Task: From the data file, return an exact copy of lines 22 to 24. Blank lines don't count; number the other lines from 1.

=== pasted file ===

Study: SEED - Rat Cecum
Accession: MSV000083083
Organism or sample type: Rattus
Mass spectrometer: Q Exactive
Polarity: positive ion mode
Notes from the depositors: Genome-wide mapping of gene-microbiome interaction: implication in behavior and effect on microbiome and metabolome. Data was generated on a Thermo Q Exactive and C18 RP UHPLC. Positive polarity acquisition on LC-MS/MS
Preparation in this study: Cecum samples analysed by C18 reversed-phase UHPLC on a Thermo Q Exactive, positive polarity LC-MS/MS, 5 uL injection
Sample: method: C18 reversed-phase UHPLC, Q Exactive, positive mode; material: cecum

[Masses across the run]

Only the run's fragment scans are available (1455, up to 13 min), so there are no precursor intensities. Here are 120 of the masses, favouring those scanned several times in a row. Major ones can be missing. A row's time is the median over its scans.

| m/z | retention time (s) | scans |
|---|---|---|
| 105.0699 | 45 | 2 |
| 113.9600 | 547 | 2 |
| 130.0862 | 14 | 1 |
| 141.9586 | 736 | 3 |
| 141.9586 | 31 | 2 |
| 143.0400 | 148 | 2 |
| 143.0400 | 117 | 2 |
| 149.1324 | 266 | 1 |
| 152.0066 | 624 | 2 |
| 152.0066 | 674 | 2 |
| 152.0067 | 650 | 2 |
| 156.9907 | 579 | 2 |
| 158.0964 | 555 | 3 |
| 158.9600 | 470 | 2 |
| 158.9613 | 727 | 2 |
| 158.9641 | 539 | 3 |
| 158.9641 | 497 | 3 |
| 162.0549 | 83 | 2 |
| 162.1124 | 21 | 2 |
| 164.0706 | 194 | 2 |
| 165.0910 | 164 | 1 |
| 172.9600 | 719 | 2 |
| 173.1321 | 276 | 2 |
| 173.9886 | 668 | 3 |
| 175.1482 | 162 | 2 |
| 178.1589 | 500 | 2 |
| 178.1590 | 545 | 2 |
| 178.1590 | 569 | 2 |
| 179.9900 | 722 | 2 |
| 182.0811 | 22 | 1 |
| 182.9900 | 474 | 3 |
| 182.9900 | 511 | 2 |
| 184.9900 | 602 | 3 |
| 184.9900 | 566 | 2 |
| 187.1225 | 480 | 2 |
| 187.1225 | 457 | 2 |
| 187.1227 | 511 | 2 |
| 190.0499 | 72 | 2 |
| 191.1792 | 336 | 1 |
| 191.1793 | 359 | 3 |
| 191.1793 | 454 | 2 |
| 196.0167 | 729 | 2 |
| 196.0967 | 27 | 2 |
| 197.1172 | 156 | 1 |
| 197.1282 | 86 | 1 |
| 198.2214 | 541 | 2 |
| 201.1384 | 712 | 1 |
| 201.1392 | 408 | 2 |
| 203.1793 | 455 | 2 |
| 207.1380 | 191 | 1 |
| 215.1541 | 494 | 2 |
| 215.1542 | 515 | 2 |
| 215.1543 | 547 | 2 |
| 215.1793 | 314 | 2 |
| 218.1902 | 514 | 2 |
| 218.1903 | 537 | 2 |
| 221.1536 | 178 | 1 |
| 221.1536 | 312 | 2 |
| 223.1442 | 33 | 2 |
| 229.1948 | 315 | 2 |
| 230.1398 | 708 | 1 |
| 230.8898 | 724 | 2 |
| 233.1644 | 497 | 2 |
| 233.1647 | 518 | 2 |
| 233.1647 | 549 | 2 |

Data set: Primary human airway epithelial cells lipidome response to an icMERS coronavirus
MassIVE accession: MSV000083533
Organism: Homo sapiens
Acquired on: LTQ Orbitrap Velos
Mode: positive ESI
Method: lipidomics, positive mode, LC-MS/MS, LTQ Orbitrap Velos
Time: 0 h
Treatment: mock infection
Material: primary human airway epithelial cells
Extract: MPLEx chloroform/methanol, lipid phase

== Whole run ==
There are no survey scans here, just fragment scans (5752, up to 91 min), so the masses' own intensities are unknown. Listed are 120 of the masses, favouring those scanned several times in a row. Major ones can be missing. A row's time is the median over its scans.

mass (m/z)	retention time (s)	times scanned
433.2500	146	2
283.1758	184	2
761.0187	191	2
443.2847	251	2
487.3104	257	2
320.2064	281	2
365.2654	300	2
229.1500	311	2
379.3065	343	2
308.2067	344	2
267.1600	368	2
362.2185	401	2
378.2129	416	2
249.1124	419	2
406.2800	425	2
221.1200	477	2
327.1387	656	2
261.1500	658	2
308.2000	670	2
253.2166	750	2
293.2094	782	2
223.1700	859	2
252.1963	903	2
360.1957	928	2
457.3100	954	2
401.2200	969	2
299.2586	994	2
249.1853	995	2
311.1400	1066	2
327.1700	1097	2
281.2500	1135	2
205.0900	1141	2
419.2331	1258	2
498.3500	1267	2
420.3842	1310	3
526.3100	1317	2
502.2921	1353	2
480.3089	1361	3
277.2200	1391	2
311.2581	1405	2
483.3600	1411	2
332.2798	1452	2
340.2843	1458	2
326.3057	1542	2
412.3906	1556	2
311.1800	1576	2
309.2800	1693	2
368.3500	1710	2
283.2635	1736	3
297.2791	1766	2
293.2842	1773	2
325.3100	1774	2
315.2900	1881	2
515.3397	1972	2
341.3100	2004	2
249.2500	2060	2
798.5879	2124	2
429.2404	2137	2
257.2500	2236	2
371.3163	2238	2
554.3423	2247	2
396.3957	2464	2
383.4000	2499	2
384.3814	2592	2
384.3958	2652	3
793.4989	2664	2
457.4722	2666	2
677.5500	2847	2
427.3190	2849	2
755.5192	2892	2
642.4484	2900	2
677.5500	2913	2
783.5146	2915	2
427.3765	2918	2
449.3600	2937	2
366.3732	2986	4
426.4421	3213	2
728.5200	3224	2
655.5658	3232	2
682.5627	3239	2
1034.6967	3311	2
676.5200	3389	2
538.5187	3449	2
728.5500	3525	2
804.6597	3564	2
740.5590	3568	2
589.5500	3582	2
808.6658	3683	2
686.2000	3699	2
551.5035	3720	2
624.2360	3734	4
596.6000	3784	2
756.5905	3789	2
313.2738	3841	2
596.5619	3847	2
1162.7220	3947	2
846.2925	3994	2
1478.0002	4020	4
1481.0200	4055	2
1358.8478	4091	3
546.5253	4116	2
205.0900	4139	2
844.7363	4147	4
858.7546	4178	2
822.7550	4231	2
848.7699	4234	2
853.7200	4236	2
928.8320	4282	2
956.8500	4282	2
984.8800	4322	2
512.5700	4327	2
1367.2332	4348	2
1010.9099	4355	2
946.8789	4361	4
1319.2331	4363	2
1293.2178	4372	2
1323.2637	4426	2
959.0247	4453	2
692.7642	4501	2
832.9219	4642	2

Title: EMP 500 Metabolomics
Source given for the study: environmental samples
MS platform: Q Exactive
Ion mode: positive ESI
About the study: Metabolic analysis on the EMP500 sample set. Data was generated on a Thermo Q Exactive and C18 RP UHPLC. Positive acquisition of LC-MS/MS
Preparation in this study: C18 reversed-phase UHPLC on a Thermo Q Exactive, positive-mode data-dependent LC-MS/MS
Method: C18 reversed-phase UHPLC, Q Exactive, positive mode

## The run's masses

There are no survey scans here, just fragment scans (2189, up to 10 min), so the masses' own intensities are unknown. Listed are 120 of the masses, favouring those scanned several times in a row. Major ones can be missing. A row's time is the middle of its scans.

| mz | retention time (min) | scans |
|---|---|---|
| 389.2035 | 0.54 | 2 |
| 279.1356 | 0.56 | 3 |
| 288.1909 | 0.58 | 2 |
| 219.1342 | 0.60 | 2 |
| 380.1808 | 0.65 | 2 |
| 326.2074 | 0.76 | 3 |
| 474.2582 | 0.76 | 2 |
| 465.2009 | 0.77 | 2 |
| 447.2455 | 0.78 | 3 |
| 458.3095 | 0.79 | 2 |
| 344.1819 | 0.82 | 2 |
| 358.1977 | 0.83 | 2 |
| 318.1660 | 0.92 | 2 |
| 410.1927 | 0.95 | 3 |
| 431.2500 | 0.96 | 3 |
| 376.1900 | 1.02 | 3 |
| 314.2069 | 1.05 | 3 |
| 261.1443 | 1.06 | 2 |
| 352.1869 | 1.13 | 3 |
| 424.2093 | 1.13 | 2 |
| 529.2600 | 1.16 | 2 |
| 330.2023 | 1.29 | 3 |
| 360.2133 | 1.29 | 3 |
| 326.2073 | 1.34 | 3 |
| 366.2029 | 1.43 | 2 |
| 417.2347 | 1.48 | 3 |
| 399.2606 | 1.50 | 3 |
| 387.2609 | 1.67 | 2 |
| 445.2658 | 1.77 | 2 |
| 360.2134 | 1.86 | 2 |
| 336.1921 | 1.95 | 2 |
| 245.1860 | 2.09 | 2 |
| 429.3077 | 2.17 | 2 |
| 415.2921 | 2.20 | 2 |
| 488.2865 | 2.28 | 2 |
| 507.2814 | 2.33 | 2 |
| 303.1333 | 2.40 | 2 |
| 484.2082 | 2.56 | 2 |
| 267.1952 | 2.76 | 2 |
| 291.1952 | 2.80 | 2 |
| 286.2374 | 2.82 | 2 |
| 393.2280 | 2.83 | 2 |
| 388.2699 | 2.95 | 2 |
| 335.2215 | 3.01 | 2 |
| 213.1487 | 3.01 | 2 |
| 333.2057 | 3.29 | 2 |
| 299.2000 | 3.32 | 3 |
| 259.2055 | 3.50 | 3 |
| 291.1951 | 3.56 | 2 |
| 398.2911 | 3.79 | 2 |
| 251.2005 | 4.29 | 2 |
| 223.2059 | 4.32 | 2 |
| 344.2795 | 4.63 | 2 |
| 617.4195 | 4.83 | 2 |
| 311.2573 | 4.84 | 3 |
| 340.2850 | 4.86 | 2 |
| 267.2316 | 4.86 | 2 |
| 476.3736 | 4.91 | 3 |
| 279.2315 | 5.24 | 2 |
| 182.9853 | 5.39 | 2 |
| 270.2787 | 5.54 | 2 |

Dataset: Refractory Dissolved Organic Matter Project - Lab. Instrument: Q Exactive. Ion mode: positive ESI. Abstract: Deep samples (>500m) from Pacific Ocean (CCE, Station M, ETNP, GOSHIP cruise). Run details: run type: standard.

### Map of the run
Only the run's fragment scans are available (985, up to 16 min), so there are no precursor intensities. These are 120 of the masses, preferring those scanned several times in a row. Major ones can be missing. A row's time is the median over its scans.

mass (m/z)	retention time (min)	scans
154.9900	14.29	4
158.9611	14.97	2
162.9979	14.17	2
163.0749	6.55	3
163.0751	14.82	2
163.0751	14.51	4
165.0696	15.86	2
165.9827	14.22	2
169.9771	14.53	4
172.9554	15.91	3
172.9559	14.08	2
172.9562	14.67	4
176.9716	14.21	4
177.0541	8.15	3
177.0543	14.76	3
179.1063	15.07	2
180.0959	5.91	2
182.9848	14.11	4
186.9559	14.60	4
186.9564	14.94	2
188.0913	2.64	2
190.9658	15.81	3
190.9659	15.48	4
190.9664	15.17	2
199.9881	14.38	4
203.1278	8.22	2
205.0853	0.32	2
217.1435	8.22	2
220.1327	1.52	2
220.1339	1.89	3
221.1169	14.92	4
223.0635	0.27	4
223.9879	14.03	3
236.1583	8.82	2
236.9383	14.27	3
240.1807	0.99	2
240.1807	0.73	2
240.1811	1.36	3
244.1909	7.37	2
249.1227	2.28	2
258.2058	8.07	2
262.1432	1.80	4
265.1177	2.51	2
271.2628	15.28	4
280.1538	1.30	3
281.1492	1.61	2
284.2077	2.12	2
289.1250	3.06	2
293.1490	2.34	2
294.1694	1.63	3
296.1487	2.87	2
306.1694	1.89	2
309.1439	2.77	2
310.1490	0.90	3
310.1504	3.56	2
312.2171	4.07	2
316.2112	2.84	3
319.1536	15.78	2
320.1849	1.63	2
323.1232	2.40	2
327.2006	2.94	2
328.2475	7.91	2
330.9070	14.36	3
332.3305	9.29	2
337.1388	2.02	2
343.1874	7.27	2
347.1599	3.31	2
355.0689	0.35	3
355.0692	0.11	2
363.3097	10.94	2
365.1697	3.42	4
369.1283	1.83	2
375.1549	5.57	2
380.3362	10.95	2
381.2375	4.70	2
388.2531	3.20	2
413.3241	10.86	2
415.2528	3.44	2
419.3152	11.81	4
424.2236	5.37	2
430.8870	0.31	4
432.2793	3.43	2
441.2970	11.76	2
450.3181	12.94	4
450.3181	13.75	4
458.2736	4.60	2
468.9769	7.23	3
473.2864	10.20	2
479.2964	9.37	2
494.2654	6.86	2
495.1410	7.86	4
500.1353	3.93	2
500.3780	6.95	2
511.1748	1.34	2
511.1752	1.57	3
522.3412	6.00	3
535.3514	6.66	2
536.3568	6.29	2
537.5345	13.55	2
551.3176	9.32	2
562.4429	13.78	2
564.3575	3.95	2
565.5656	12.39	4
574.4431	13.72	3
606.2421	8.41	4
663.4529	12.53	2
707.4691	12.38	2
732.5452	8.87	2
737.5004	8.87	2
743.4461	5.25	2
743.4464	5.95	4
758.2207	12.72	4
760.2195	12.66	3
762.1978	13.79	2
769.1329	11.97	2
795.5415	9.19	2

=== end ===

| 152.0066 | 674 | 2 |
| 152.0067 | 650 | 2 |
| 156.9907 | 579 | 2 |